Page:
At least 10 of the capsules will be thrown into the ocean, Mr. Rindsberg says. Though nothing can last forever in salt water, advanced aluminum tends to resist erosion and should last 50 to 100 years, he says.

“The ocean can be a really good vault for a long, long, long time,” Mr. Rindsberg says. “Who knows what tide could take the time capsule to another generation of people? Maybe it could be like discovering the Egyptian pyramids.”

Although there is no guarantee the time capsules with the Earth Capsule project will be opened successfully in 50 years, it’s a good-faith effort to communicate with the upcoming culture, says Paul Hudson, co-founder of the International Time Capsule Society in Atlanta.

He is a professor of history at Georgia Perimeter College in Atlanta and holds a doctorate in history.

“We support time capsules in all shapes and sizes,” Mr. Hudson says. “They might reach across the decades and touch people we might not even know.”

The first known time capsule, or consciously preserved group of artifacts for posterity, is the Crypt of Civilization, Mr. Hudson says. In 1940, the Rev. Thornwell Jacobs sealed a chamber behind a stainless-steel door in an inert gas environment in the foundation of Oglethorpe University in Atlanta. It will not be opened until 8113.

The idea behind Mr. Jacobs’ effort was revealed in Scientific American magazine in November 1936 in an article titled “Today, Tomorrow.” In the chamber, information was preserved on microfilm, with an accompanying magnifying glass. Artifacts such as a sealed ampule of Budweiser beer and badminton rackets also were enclosed.

Using Mr. Jacobs’ idea as inspiration, the Westinghouse Co. put items in a torpedo-shaped vessel and sealed it underground at the 1939 World’s Fair in Flushing Meadows, N.Y., Mr. Hudson says. A second capsule was buried in 1964. They are to be opened in 6939.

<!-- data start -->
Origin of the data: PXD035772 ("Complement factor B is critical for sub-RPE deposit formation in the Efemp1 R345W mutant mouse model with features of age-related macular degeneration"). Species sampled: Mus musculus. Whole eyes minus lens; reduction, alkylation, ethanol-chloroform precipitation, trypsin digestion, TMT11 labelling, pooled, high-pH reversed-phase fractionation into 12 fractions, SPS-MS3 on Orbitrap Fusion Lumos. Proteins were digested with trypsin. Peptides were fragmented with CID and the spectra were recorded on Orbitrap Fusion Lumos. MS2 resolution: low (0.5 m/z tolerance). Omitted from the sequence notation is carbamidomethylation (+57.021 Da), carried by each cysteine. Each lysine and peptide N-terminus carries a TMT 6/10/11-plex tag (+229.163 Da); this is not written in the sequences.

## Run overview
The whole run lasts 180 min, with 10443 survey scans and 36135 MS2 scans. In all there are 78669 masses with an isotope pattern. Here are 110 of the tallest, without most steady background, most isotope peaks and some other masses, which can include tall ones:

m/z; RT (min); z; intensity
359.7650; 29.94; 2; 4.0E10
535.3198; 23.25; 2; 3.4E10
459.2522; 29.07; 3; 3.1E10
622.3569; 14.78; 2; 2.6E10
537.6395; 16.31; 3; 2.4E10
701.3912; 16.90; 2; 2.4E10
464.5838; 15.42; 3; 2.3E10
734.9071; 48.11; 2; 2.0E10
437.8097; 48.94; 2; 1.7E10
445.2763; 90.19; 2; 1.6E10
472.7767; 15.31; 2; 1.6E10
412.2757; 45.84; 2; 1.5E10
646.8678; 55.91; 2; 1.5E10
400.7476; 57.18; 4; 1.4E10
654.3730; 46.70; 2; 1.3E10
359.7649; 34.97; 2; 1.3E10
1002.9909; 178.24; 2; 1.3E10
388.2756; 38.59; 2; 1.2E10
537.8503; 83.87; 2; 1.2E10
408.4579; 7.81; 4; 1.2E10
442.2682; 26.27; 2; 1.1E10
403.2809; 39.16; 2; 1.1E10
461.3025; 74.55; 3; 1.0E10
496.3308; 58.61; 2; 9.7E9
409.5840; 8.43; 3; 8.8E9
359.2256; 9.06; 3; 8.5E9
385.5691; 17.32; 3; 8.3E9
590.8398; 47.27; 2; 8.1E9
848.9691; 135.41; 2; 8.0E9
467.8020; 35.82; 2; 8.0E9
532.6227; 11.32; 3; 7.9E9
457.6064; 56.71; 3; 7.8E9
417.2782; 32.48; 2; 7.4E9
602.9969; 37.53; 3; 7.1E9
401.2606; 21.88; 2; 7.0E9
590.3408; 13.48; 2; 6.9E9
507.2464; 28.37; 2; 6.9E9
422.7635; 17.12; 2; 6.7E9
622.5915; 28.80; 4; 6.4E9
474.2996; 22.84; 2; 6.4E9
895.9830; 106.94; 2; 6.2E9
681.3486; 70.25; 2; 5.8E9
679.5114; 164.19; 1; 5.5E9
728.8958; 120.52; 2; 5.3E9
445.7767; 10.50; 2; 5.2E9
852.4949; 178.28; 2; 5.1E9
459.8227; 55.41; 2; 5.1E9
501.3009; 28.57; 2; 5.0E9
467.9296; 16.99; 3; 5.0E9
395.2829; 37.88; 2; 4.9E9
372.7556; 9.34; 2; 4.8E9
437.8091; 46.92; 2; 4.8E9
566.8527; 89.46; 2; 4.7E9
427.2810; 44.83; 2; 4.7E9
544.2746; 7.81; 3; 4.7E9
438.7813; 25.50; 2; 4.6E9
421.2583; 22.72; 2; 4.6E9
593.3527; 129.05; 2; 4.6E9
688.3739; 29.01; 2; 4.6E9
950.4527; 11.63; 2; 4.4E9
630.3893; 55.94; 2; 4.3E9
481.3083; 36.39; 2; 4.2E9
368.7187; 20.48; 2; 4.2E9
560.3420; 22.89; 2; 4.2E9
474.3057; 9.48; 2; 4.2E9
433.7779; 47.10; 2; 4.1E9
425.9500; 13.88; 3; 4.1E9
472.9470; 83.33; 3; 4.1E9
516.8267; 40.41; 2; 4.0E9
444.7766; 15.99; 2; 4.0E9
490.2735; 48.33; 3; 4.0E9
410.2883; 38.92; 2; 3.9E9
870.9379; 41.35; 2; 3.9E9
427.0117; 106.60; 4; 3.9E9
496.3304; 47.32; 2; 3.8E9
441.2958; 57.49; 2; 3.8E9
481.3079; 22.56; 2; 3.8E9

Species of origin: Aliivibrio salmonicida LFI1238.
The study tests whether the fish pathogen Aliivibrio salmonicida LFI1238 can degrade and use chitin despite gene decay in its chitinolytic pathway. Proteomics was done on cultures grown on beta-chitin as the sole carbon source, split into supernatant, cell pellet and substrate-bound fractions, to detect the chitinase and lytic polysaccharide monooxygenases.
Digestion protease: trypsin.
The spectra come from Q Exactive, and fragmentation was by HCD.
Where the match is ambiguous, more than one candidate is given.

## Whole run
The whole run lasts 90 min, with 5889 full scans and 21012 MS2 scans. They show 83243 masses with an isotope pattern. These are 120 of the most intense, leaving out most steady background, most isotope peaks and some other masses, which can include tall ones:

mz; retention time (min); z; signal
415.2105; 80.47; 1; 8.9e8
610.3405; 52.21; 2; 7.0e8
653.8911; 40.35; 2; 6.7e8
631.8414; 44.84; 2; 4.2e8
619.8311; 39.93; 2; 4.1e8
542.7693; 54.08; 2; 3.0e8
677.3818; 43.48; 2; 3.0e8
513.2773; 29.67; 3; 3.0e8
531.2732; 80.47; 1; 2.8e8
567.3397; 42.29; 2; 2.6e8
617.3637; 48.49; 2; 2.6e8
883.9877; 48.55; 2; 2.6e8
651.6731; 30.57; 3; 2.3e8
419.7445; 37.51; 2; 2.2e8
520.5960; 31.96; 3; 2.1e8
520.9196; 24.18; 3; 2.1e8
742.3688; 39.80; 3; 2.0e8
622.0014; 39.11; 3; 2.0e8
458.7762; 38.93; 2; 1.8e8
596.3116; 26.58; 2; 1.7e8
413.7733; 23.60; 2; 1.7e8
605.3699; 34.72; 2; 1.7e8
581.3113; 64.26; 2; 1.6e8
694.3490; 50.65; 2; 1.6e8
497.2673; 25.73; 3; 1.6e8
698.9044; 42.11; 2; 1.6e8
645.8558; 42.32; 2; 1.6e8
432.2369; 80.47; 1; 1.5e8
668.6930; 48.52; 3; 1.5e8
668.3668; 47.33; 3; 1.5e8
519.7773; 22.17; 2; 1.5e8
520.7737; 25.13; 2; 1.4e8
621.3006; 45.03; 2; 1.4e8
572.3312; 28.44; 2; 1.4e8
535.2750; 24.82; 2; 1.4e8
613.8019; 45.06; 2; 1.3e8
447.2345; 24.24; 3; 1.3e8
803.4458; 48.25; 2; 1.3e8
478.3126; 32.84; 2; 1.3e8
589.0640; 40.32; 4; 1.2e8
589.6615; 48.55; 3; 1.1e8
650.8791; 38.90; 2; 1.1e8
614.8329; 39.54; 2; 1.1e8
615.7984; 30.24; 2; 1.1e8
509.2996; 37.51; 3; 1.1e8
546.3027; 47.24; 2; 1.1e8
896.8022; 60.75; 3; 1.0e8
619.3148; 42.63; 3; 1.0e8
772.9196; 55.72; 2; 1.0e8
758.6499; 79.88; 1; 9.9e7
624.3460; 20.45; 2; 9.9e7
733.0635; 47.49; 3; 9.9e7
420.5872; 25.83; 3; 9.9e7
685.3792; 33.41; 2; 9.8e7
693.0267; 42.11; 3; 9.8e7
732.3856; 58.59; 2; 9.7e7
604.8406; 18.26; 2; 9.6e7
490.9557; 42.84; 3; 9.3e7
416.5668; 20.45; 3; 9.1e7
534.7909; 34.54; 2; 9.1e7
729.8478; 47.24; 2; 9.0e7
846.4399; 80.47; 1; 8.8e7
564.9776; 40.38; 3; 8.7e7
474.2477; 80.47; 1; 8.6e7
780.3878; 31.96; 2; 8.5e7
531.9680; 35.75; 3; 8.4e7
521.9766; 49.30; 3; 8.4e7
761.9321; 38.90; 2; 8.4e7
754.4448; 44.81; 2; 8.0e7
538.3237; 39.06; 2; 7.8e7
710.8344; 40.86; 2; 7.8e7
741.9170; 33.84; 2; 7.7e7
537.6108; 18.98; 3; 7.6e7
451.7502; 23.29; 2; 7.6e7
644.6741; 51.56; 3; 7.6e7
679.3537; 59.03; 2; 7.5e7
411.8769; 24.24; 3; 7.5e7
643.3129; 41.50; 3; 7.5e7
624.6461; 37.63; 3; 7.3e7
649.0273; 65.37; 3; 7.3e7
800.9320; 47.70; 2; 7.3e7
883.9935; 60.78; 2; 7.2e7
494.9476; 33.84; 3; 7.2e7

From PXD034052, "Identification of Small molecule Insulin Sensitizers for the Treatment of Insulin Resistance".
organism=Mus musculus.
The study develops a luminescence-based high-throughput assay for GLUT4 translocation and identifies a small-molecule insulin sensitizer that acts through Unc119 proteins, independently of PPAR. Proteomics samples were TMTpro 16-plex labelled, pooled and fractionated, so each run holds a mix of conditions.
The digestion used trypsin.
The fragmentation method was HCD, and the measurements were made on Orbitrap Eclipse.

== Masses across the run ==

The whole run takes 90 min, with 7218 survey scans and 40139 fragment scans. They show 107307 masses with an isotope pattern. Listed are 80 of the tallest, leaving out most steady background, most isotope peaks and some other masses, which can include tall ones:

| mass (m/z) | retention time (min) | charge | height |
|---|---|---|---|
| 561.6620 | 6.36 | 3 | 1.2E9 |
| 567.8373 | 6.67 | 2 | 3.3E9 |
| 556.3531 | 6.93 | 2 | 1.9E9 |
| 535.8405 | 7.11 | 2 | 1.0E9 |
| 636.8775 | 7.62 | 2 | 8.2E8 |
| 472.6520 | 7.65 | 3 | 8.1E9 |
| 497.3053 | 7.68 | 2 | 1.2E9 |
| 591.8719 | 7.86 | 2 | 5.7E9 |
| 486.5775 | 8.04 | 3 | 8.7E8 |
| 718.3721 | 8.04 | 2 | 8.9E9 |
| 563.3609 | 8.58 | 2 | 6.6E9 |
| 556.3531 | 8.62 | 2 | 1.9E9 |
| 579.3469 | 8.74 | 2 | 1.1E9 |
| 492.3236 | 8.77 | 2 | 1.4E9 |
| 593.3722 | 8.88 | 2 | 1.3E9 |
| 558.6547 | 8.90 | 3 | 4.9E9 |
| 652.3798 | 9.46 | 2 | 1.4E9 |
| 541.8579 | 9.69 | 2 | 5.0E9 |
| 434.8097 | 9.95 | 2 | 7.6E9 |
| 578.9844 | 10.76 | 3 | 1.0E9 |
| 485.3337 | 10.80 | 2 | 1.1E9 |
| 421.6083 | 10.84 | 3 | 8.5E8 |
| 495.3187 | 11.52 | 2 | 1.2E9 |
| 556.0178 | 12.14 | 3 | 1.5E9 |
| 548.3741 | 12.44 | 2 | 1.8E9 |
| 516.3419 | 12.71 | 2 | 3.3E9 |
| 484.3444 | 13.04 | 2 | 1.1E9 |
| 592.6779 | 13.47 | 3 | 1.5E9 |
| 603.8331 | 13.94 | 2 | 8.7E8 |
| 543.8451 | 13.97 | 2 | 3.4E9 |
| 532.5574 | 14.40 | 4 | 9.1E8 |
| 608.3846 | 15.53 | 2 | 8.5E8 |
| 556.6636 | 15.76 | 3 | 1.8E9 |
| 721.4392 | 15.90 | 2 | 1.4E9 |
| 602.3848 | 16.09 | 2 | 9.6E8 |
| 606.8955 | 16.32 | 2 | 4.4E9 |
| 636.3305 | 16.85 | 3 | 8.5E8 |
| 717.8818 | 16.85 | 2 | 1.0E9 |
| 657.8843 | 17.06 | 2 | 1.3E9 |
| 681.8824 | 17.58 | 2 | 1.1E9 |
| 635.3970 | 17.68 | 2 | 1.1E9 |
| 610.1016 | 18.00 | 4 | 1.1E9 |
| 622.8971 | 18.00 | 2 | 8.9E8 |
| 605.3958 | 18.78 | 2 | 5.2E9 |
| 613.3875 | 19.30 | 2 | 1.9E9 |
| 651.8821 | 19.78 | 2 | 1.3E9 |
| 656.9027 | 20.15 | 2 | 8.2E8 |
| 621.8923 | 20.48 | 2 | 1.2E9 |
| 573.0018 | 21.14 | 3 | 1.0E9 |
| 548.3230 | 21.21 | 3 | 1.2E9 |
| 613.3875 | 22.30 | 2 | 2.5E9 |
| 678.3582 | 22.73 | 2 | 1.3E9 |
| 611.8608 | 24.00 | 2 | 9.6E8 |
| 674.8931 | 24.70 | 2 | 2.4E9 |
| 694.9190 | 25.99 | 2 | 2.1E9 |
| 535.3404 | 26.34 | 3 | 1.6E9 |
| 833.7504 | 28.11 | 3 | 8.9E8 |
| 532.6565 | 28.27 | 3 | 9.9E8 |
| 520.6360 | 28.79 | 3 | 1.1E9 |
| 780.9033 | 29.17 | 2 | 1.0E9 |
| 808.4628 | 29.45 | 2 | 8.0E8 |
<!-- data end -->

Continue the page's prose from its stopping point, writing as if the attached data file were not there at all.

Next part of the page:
“When you talk about time capsules, you always wonder if they will be lost or forgotten,” Mr. Hudson says. “Technology needs to come up with a way to keep time capsules from being a soggy mess. If you’re going to bury them, there is so much moisture underground, and there is plenty of moisture under the ocean.”

Additions can be made to above-ground time capsules, says Knute Berger, editor of the Seattle Weekly and co-founder of the International Time Capsule Society.

Mr. Berger coordinated the Washington Centennial Time Capsule, which was sealed in 1989. It will be opened in 400 years. Its honeycomb design, however, is meant to allow for artifacts to be added to a new compartment every 25 years. All of the 16 compartments will be opened in 2389 at its current location in the state Capitol in Olympia, Wash.

The capsules are made of stainless steel. The materials inside are in archival containers with argon gas, an inert gas, to keep the items from drying. It looks like a giant safe the size of a wardrobe, he says.

“All we can do is think about how we felt opening vaults or tombs,” Mr. Berger says. “Now people create time capsules with a scientific rigor, not just to commemorate a building, but to scientifically preserve aspects of civilization.”